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Waiting and interaction times for patients in a developing country accident and emergency department
  1. K Banerjea1,
  2. A O Carter2
  1. 1Accident and Emergency Department, Queen Elizabeth Hospital, Bridgetown, Barbados
  2. 2School of Clinical Medicine and Research, University of the West Indies, Queen Elizabeth Hospital, Bridgetown, Barbados
  1. Correspondence to:
 Anne O Carter
 School of Clinical Medicine and Research, University of the West Indies, Queen Elizabeth Hospital, Bridgetown, Barbados; annecarter{at}


Objective: To determine the interaction and waiting times of patients in Barbados Queen Elizabeth Hospital Accident and Emergency Department (A&E), identify their determinants, and compare them to international benchmarks.

Methods: Trained research assistants monitored all patients attending A&E during a one week period in 2003. The time in and out of each step in the process of care was recorded along with demographic data, diagnosis, and acuity. Time elapsed was calculated for various steps in care and compared to international benchmarks. Determinants of timely care were identified.

Results: Of 882 eligible A&E patients, 675 (77%) had accurate data and were entered into the study. Interaction times were short, with median total interaction time 13 (IQR 9–21) minutes. Waiting times were long ranging from median 6.5 (IQR 2–22) minutes for registration to 213 (IQR 154–316) minutes for lab results. Of concern was a median wait of 10 (IQR 2–46) minutes for triage and 178 (IQR 105–305) minutes to be seen by a doctor. Mean total length of stay was 377 (SD 261) minutes compared to US benchmark of 90 minutes. All other waiting times were at least twice US benchmarks. Paediatrics cases and children aged 0–11 years had the shortest waiting times and length of stay, whereas medicine patients and those over 49 years had the longest. Those with highest acuity had the shortest waiting times and length of stay.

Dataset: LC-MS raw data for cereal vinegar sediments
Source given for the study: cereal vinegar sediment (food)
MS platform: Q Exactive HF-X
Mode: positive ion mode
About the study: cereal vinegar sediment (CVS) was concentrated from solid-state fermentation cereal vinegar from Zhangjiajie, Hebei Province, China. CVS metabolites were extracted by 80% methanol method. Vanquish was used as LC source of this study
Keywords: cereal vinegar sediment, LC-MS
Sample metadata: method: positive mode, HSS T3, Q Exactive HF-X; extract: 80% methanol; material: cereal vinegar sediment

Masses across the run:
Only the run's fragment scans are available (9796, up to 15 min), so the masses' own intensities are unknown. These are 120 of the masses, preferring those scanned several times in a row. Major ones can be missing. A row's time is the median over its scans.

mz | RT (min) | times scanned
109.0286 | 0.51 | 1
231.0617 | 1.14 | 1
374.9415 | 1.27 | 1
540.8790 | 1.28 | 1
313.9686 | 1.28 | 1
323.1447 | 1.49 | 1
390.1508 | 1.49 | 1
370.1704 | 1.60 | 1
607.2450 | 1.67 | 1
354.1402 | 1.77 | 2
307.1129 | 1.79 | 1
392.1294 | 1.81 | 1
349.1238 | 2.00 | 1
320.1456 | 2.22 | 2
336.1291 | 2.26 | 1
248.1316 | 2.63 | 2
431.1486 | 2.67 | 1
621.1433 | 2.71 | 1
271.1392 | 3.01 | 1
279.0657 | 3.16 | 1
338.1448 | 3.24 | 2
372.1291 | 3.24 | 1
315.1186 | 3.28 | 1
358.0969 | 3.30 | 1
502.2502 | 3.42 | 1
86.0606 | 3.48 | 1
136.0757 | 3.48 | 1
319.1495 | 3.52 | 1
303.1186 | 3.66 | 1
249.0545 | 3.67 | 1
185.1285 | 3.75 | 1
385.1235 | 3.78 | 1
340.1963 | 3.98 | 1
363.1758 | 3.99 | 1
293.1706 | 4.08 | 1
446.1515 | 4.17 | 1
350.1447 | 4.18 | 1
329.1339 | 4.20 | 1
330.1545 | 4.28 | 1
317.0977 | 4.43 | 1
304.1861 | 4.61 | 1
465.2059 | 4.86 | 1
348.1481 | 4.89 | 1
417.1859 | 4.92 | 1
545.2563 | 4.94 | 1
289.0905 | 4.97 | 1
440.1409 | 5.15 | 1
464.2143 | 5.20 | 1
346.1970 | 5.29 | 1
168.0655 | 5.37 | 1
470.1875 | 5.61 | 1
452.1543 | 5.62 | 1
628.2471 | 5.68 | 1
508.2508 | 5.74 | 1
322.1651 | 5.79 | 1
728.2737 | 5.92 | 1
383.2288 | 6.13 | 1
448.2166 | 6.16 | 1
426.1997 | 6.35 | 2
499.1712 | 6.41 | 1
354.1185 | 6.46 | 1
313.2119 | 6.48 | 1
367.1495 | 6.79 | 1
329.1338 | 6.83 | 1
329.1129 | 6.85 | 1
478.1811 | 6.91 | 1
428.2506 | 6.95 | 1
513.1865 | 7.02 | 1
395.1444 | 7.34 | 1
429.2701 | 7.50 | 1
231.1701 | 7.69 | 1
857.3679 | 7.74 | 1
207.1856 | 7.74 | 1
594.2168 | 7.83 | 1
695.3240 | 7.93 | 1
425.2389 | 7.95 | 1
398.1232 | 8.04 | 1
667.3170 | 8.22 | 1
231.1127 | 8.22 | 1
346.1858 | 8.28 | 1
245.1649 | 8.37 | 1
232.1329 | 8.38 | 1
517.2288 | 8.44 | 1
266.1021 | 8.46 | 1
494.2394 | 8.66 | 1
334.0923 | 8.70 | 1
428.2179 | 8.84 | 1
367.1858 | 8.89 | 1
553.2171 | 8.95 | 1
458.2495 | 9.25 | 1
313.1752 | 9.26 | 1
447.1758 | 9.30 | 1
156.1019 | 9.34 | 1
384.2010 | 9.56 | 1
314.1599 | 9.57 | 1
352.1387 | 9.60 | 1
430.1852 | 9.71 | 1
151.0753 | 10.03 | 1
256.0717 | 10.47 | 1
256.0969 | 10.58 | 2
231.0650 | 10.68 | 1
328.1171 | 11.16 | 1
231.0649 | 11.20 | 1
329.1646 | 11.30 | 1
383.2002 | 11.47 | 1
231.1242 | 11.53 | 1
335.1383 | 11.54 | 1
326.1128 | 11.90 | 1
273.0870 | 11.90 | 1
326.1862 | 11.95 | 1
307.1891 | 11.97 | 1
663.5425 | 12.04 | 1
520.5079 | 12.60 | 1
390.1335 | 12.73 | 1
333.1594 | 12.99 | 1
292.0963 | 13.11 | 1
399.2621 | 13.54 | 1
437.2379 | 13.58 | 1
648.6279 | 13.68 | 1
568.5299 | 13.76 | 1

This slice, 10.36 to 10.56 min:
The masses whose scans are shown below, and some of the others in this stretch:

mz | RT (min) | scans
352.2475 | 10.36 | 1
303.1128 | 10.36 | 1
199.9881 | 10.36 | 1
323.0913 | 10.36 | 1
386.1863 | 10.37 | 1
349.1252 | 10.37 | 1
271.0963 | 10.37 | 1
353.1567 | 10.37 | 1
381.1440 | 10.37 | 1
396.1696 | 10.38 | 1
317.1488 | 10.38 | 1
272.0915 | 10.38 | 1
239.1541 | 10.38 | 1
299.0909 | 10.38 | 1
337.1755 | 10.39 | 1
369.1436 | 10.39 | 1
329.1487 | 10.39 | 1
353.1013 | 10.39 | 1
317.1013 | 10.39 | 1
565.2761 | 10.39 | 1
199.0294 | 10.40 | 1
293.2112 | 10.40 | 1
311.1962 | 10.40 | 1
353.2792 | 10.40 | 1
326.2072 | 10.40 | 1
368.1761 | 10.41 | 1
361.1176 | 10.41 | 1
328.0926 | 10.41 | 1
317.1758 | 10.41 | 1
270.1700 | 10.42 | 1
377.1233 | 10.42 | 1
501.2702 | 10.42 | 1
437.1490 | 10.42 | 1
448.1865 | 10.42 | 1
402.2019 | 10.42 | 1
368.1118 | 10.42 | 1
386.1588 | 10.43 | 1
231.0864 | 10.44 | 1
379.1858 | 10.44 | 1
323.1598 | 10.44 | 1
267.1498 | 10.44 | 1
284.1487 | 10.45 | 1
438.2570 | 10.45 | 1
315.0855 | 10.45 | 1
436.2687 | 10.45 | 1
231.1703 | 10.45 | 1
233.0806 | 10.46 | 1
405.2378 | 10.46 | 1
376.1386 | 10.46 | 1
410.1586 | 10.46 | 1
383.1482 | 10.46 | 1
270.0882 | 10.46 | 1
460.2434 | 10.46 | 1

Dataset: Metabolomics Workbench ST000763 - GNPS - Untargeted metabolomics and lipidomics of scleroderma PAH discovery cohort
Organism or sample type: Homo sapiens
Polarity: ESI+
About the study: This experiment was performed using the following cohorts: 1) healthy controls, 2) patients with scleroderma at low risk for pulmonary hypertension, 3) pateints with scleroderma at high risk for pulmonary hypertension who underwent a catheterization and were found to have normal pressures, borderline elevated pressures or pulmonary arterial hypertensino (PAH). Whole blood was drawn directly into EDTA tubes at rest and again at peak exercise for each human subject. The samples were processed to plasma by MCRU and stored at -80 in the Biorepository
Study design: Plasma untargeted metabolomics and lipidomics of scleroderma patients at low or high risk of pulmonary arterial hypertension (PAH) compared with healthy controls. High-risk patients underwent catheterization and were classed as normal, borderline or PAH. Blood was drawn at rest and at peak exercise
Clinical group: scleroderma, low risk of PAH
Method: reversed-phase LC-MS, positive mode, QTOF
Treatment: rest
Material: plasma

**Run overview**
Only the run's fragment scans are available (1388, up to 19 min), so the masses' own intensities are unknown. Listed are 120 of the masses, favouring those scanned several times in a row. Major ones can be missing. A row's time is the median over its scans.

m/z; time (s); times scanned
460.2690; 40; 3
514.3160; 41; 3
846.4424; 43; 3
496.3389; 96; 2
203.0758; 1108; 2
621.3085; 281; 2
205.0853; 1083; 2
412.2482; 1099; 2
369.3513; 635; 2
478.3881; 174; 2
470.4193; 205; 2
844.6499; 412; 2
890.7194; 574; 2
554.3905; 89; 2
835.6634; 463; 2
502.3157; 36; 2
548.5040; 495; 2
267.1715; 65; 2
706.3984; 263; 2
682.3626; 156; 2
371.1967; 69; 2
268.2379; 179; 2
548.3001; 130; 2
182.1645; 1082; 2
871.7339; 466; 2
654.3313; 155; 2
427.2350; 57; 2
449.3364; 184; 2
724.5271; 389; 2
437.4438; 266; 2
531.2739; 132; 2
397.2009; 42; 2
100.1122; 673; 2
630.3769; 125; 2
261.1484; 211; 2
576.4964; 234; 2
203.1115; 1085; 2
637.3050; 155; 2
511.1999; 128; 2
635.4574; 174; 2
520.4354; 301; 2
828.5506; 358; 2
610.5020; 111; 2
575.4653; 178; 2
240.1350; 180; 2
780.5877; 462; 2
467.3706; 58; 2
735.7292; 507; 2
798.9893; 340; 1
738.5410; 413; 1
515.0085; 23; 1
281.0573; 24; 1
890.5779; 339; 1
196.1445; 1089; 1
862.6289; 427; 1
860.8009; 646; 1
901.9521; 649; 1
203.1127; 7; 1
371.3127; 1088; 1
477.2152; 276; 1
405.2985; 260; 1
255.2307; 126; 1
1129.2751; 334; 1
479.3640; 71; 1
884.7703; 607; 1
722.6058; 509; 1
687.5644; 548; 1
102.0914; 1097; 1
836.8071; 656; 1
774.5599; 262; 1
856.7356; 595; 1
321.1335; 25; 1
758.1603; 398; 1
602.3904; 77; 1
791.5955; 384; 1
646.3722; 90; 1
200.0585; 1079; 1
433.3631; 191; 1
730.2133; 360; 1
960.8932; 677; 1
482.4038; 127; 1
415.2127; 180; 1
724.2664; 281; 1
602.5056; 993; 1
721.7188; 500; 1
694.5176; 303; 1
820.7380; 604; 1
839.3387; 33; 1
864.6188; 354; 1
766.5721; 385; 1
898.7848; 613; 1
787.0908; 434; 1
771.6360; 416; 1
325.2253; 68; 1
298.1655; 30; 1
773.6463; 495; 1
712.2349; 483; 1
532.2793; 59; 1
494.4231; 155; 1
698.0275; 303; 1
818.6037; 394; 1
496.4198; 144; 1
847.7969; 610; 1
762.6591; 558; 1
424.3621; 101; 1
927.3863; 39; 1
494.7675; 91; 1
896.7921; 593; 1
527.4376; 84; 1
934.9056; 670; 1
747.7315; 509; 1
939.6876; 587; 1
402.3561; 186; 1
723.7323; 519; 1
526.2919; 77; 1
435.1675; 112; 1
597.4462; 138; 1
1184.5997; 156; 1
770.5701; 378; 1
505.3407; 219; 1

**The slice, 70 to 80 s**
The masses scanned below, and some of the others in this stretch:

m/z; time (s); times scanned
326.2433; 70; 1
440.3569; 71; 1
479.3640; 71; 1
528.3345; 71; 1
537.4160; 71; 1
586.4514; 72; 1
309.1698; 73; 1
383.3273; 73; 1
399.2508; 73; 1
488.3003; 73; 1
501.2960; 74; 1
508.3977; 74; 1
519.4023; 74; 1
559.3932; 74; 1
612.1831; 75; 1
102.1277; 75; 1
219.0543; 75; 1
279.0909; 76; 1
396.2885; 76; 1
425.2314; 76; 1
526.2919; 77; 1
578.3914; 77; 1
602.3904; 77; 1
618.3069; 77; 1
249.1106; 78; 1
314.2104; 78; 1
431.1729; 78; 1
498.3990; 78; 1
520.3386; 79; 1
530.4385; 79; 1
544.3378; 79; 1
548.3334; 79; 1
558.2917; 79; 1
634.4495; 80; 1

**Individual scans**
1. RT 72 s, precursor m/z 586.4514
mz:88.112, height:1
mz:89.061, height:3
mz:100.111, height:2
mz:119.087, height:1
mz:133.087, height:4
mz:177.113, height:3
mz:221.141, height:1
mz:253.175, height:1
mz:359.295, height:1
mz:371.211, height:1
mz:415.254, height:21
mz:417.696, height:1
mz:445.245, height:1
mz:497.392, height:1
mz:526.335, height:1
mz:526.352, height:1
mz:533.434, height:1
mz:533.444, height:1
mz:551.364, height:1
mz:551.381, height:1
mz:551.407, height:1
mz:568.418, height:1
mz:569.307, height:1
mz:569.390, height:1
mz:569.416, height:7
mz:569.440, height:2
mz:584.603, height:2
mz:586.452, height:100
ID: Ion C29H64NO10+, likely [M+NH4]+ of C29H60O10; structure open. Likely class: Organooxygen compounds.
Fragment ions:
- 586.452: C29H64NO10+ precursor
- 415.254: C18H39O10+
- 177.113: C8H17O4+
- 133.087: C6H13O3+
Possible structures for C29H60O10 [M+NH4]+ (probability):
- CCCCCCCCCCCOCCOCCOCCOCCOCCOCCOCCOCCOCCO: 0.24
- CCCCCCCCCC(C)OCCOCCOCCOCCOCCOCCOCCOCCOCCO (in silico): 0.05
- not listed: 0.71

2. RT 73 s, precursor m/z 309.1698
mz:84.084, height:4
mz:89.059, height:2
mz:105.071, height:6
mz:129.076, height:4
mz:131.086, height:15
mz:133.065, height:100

Conclusions: The A&E could improve patient care processes by shortening waiting times, especially for laboratory results, triage, and seeing a doctor, particularly for older medicine patients.

  • A&E, accident and emergency
  • ED, emergency department
  • LOS, length of stay
  • LWT, left without treatment
  • QEH, Queen Elizabeth Hospital
  • RA, research assistant
  • TAT, turn around time
  • emergency medicine
  • quality care
  • timely care
  • benchmarking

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  • Funding: this study was funded by an unrestricted grant from the University of the West Indies, which played no role in the study design, collection, analysis, and interpretation of data or in the writing of the report and decision to submit the paper for publication.

  • Competing interests: none declared